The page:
Inflammatory microcrystals induce murine macrophage survival and DNA synthesis.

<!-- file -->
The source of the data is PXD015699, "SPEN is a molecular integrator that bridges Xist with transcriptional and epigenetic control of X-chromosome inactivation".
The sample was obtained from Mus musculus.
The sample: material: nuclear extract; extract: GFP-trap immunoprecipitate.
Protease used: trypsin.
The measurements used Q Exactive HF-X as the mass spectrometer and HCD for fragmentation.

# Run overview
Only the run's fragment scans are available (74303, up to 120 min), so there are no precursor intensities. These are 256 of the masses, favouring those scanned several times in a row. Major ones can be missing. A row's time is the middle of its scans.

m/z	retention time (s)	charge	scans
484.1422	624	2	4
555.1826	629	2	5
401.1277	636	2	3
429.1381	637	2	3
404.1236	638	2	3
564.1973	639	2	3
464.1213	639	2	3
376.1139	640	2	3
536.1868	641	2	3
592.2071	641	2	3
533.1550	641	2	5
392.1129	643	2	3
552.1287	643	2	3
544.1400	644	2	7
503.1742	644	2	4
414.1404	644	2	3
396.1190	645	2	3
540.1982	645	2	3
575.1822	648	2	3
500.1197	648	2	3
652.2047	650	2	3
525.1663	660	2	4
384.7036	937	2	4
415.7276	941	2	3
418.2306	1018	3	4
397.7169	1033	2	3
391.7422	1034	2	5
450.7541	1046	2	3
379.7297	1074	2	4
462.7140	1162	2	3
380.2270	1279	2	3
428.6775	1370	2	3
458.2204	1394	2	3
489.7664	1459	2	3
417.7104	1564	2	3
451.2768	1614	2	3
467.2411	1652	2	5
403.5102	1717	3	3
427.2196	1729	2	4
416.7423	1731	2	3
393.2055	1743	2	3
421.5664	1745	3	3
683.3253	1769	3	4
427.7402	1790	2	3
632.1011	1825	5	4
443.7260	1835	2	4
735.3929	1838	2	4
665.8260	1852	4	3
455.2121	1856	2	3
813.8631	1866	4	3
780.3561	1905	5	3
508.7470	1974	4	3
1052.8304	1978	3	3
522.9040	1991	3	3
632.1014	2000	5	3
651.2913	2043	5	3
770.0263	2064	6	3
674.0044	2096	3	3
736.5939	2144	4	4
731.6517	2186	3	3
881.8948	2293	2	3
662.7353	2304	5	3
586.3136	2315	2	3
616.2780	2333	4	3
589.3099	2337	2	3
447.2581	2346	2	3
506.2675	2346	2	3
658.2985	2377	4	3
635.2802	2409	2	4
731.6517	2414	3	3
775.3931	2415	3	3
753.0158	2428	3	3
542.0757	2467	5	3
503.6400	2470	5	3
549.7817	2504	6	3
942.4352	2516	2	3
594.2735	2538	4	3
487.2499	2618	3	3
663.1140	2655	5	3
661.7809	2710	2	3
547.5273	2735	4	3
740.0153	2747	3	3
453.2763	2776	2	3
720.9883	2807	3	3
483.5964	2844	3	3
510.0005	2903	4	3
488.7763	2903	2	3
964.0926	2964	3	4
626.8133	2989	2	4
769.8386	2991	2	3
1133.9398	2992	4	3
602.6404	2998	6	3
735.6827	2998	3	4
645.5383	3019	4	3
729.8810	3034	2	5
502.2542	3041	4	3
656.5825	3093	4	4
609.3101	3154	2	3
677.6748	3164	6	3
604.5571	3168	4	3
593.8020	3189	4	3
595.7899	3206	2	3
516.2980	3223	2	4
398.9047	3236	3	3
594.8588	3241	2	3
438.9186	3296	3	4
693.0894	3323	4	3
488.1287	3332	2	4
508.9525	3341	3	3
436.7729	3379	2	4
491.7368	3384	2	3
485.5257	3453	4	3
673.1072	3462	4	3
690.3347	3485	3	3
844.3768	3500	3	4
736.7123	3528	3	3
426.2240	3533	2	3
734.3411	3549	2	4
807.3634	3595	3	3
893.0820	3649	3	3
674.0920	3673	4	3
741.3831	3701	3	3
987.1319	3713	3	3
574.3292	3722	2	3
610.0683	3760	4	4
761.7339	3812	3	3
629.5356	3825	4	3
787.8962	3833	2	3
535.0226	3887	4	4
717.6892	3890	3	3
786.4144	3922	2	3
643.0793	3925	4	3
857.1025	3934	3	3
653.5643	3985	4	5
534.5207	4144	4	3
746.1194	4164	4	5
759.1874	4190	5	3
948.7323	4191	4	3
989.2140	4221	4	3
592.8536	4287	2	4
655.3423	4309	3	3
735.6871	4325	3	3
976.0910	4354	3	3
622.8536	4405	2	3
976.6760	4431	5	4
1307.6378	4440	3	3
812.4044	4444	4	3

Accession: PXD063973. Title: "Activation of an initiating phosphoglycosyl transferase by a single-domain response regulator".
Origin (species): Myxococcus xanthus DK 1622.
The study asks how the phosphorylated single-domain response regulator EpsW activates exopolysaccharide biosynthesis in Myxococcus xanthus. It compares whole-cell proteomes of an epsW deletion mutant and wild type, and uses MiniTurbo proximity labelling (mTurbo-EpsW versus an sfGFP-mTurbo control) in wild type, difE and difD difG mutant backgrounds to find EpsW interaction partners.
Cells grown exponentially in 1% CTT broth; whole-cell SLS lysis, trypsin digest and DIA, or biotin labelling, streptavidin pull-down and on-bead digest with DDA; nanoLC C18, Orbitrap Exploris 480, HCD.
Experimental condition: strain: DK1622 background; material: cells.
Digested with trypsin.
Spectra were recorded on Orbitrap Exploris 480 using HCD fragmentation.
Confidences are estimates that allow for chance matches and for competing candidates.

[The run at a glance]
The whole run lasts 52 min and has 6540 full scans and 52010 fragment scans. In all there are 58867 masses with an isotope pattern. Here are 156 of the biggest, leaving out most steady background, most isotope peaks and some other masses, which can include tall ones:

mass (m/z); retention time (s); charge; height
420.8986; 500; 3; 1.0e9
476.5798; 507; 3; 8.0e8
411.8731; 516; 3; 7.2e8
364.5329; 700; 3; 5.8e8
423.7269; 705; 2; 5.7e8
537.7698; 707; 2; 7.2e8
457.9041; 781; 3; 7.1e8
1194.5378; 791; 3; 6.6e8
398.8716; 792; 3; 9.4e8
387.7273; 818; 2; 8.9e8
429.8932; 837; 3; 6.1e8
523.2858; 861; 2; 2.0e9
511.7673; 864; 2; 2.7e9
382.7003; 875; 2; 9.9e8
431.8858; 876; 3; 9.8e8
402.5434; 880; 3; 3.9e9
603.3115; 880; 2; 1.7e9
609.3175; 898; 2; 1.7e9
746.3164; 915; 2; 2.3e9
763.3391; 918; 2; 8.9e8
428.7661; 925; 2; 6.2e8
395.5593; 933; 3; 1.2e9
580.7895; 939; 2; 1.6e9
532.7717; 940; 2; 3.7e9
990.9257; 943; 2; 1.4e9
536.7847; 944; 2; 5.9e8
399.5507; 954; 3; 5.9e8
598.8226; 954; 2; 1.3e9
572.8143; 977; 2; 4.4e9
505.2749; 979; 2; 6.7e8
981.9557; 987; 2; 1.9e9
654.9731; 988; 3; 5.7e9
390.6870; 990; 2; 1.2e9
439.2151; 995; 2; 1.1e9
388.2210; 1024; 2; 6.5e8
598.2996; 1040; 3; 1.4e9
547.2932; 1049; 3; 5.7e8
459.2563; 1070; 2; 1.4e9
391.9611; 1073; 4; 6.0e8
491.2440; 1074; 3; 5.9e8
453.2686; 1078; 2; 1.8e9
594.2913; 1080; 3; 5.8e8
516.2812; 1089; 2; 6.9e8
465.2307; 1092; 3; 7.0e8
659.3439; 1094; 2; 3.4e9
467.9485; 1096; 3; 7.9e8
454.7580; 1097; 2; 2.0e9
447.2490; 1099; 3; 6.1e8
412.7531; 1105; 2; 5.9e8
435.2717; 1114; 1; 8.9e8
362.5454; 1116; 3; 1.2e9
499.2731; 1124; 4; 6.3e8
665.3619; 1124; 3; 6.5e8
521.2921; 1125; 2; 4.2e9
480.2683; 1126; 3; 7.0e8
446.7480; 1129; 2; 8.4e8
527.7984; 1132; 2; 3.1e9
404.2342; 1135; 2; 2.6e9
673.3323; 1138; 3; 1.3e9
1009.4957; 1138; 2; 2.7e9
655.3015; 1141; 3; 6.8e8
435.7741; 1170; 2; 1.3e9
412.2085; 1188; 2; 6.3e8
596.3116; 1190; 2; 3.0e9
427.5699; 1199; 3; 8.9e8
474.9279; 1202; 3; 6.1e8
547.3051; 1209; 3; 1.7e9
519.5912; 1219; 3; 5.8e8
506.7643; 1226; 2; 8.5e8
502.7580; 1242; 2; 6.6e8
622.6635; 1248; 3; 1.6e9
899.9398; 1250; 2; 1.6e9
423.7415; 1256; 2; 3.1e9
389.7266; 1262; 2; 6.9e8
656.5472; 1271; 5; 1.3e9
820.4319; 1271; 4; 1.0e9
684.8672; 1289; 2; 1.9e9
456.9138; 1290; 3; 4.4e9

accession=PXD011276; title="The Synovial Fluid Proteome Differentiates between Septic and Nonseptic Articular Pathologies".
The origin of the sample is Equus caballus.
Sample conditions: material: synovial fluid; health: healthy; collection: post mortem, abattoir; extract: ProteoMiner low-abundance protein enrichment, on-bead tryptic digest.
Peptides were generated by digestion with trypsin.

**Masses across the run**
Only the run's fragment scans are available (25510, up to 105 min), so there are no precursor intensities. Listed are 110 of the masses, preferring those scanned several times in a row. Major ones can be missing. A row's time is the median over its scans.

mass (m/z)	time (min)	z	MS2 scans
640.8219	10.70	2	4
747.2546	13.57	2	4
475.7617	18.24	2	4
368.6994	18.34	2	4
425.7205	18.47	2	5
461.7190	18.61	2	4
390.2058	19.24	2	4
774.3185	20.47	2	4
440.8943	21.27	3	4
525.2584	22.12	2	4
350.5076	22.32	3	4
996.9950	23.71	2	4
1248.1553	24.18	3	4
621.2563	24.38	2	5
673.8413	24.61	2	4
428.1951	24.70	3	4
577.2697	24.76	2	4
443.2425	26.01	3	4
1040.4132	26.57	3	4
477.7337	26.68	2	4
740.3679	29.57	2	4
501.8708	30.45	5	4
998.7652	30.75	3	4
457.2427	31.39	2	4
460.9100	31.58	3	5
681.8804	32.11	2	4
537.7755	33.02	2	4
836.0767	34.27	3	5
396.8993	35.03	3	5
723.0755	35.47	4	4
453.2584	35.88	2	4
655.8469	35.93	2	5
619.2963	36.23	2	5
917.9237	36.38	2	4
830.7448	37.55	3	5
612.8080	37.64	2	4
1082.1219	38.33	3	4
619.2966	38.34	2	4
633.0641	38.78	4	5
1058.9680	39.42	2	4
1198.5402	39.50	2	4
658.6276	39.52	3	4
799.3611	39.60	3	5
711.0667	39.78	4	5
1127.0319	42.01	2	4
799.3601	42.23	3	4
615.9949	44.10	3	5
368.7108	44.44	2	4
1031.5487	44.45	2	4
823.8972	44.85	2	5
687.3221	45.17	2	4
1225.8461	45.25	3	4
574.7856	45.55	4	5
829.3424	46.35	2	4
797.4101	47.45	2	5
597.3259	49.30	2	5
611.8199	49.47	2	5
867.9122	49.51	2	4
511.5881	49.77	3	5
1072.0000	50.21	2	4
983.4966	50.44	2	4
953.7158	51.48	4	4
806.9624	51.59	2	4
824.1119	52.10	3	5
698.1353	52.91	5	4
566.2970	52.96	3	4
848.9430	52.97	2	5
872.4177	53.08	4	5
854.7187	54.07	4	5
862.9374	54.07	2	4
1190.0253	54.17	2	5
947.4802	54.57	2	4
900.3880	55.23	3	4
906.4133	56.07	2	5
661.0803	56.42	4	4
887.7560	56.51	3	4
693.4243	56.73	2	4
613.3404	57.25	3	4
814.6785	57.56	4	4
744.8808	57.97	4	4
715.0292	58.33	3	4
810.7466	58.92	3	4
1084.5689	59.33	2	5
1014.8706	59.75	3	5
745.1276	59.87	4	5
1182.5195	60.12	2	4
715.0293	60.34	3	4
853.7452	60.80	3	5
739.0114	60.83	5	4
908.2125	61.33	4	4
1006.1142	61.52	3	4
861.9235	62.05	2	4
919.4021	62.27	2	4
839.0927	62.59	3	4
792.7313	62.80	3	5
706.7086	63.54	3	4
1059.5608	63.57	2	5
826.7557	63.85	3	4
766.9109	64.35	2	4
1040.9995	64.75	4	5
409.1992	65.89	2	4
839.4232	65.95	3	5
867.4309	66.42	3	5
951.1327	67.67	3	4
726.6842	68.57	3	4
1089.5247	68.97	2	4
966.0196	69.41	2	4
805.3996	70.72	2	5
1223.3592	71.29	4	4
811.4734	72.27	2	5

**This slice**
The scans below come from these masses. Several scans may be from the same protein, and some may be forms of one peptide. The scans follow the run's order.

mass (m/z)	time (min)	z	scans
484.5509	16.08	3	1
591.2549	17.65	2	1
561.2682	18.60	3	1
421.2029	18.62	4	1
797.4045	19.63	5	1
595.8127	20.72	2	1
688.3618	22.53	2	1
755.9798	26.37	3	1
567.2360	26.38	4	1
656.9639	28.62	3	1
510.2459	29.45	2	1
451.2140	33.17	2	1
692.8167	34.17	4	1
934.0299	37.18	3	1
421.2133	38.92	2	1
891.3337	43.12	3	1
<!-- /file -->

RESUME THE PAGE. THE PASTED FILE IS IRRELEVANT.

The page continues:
The interaction of particulates with resident macrophages is a consistent feature in certain forms of crystal-induced inflammation, for example, in synovial tissues, lung, and the peritoneum. The mitogenic activity of basic calcium phosphate (BCP) crystals and calcium pyrophosphate dihydrate (CPPD) crystals on synovial fibroblasts has been considered relevant to the synovial hyperplasia observed in crystal-induced arthritis. The aim of the study was to determine whether microcrystals such as these could enhance macrophage survival and induce DNA synthesis, thus indicating that they may contribute to the tissue hyperplasia. Murine bone-marrow-derived macrophages were treated in vitro with microcrystals, the cell numbers were monitored over time, and DNA synthesis was measured as the incorporation of [methyl-(3)H]thymidine (TdR). We report here that BCP, monosodium urate, talc, and, to a lesser extent, CPPD crystals promote macrophage survival and DNA synthesis; the latter response is particularly striking in the presence of low concentrations of macrophage-colony stimulating factor (M-CSF, CSF-1). Enhanced macrophage survival or proliferation may contribute to the synovial hyperplasia noted in crystal-associated arthropathies, as well as to talc-induced inflammation and granuloma formation. The crystals studied join the list of particulates having these effects on macrophages, indicating the generality of this type of response.